Health plan premiums soar faster than income

Premiums for employer-sponsored health insurance have skyrocketed 41 percent between 2003 and 2009, according to a new report by the Commonwealth Fund. That increase is three times higher than that of median wages.

Health plan premiums increased the most in Louisiana, which saw a 59 percent jump. Delaware saw the lowest increase of 21 percent.

The report warned that at the current rate of increase, it would cost more than $23,000 per year to insurer a family of four by 2020.
Deductible costs have zoomed even higher, up 77 percent. Enrollees are also more likely to face deductibles, as 74 percent of enrollees have them now vs. just 52 percent in 2003.

"Whether you live in Montana, Texas, or New York, private insurance costs have been increasing faster than working family incomes," said the study's lead author, Commonwealth Fund Senior Vice President Cathy Schoen. "For more than a decade, families with job-based insurance have been sacrificing wages to hold on to health insurance."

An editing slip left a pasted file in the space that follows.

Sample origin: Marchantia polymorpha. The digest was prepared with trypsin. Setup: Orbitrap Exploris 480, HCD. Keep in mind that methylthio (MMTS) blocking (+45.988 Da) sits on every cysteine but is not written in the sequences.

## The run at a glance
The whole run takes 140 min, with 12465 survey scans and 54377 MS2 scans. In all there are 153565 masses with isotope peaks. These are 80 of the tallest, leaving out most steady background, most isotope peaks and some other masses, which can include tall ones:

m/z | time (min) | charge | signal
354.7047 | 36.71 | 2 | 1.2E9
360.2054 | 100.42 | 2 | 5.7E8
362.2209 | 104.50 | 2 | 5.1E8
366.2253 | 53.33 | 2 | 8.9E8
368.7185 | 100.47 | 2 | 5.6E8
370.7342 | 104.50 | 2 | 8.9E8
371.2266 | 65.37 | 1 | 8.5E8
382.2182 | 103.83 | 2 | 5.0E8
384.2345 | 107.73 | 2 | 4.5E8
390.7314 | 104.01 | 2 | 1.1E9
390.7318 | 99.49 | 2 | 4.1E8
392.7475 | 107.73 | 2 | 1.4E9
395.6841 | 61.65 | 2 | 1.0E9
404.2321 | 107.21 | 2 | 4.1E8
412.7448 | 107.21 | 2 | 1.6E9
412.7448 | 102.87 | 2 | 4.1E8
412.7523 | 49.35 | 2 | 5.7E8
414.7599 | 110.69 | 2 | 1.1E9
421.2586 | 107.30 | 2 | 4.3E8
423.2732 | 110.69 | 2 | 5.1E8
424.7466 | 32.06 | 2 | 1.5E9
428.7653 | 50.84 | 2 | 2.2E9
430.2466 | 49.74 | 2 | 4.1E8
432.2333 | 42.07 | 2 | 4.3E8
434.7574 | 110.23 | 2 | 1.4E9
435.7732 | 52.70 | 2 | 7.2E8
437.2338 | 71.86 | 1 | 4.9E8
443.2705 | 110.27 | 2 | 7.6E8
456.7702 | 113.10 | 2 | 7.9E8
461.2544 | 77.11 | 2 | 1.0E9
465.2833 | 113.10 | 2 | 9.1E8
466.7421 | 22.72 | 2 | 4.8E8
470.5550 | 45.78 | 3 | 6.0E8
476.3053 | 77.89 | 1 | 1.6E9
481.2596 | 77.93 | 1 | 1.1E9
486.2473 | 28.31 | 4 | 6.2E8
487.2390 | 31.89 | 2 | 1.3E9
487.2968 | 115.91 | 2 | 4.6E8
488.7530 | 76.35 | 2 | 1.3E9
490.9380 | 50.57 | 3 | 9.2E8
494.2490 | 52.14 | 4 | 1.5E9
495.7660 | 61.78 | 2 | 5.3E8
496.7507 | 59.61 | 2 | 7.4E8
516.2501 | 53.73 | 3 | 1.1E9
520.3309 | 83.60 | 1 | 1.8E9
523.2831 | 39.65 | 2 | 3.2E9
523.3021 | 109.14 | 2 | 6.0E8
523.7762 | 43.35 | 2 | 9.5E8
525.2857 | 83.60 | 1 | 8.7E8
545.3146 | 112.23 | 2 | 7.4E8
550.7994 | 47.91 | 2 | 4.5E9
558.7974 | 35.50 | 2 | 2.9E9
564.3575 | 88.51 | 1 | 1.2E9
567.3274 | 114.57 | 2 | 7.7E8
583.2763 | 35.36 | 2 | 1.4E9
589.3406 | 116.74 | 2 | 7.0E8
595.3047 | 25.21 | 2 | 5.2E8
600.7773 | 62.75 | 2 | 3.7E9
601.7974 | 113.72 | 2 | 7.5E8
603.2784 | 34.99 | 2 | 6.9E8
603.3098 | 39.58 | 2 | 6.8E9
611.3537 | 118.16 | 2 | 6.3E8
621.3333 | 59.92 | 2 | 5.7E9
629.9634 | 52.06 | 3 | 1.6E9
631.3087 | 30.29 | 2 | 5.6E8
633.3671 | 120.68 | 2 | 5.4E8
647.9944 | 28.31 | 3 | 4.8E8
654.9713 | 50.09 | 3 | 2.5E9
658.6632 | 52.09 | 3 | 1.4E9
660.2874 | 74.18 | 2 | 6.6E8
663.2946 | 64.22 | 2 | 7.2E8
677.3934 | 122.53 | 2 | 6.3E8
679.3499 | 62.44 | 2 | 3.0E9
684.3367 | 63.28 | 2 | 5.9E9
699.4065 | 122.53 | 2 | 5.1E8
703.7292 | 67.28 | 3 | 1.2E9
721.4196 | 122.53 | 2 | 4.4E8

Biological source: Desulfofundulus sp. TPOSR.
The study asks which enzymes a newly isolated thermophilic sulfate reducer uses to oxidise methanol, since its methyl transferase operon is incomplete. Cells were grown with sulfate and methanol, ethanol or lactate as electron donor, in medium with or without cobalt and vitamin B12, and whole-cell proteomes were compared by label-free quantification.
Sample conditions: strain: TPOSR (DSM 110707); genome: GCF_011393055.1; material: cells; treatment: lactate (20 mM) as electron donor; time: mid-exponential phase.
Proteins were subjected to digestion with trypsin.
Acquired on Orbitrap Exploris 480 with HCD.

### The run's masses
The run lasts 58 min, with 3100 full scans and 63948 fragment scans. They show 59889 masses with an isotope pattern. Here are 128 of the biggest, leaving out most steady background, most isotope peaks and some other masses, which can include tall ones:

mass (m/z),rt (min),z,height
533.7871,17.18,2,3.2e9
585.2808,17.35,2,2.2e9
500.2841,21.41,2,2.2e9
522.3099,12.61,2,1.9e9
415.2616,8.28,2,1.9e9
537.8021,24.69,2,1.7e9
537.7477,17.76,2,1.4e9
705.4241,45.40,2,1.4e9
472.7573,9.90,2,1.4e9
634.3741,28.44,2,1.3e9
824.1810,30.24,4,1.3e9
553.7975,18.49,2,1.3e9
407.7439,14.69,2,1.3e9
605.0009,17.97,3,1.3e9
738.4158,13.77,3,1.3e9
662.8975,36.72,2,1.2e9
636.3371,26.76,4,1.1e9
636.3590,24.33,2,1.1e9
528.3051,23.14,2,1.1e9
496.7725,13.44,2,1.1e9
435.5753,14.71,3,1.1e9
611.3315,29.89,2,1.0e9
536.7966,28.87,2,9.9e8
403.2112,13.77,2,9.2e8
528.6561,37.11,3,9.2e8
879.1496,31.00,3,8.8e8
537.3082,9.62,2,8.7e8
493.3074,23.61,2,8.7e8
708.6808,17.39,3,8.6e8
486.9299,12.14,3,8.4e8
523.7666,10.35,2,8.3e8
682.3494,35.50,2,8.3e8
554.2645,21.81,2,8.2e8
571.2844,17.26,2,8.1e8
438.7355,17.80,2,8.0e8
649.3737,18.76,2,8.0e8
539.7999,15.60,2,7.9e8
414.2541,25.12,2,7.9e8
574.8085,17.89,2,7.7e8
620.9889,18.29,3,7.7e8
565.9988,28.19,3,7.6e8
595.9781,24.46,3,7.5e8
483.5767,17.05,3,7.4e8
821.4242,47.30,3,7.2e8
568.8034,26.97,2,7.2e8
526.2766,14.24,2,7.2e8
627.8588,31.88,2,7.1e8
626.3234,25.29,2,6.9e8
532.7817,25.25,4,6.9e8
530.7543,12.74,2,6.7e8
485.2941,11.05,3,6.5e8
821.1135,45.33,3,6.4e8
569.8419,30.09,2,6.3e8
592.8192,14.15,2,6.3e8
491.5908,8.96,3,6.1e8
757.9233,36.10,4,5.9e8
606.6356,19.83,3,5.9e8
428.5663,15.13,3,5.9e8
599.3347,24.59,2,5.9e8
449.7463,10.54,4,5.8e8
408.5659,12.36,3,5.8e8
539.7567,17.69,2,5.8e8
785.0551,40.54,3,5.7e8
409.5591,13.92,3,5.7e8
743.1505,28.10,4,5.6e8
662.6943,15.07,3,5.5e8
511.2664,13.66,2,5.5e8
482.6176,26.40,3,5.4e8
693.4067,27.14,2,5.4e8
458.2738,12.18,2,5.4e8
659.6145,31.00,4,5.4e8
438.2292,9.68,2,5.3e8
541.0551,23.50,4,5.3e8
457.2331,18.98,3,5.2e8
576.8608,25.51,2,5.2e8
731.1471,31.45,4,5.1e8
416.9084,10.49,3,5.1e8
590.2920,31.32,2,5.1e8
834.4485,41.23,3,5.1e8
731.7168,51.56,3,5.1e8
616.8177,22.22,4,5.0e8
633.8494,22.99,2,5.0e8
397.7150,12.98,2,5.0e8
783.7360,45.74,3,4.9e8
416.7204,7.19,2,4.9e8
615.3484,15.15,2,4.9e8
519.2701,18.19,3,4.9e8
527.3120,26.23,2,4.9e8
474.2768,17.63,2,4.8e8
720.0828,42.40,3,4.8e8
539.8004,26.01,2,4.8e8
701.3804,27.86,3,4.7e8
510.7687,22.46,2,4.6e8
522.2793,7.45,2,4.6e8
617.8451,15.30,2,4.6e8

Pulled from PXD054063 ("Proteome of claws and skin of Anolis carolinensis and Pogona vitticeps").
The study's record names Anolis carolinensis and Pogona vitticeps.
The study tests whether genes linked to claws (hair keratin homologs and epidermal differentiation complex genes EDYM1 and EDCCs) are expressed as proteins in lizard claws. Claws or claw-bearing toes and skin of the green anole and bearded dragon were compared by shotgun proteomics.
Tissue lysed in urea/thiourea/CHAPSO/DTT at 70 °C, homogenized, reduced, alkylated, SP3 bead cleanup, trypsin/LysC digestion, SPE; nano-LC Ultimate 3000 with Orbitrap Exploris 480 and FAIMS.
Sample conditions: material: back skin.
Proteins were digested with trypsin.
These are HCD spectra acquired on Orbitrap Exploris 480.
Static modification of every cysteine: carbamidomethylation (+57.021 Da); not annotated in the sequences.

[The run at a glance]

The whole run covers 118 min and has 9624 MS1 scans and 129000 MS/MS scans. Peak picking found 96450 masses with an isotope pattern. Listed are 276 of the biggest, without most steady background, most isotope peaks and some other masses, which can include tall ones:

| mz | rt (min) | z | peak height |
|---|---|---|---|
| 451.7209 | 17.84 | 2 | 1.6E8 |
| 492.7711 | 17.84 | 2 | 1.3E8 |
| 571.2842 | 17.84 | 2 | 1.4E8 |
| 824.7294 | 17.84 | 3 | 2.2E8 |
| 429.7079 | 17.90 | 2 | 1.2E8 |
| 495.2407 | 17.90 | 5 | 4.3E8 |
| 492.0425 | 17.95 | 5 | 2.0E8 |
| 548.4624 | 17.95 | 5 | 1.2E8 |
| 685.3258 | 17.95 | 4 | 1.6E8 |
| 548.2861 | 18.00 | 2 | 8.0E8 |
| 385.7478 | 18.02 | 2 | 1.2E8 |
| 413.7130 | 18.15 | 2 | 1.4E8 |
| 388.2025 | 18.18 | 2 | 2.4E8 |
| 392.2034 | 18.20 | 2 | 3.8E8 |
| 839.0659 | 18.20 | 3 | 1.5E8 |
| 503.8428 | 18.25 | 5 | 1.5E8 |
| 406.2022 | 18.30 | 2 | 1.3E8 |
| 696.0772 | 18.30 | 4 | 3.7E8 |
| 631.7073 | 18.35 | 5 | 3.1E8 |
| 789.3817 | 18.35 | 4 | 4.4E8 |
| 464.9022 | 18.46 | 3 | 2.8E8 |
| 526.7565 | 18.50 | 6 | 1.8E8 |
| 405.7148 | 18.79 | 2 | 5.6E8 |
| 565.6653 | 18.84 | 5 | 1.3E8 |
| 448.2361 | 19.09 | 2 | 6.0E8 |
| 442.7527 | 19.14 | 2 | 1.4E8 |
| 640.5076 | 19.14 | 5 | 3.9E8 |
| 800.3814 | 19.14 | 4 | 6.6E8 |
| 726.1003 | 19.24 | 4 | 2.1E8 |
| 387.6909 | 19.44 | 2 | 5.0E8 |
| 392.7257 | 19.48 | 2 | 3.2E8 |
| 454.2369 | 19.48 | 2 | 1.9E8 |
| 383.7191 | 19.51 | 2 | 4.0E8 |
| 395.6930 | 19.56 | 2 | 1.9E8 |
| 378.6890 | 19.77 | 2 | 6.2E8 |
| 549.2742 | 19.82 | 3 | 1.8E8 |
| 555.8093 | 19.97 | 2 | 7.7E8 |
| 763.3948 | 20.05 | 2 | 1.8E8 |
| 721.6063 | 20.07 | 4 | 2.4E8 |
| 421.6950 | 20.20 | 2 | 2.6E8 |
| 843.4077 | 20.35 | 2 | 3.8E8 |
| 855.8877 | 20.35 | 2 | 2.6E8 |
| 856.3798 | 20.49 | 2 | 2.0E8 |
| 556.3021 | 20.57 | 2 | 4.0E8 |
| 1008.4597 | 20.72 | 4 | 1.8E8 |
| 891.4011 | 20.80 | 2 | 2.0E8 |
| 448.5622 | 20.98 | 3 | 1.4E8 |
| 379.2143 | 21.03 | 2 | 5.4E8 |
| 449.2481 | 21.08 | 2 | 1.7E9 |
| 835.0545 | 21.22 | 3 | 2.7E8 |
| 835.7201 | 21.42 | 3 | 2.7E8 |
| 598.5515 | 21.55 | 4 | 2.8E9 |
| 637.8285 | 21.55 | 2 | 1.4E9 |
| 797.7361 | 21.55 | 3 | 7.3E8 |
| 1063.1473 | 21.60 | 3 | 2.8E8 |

Schoen added that healthcare reform does provide an opportunity to slow healthcare cost growth in the future. Were historic premium growth slowed by one percentage point, that would result in more than $2,300 in premium savings by 2020; a 1.5 percent growth reduction would net premium savings of more than $3,400.

For more:
- read the Commonwealth Fund press release
- read the Wichita Business Journal article

Suggested Articles

John Muir Health is joining forces with Optum as part of an effort to maintain its independence, the two companies announced. 

Clinical Pathology Laboratories, based in Austin, Texas, says 2.2 million patients may have had their personal information compromised.

A global budget model launched by Blue Cross Blue Shield of Massachusetts slowed healthcare spending growth by 12% over eight years.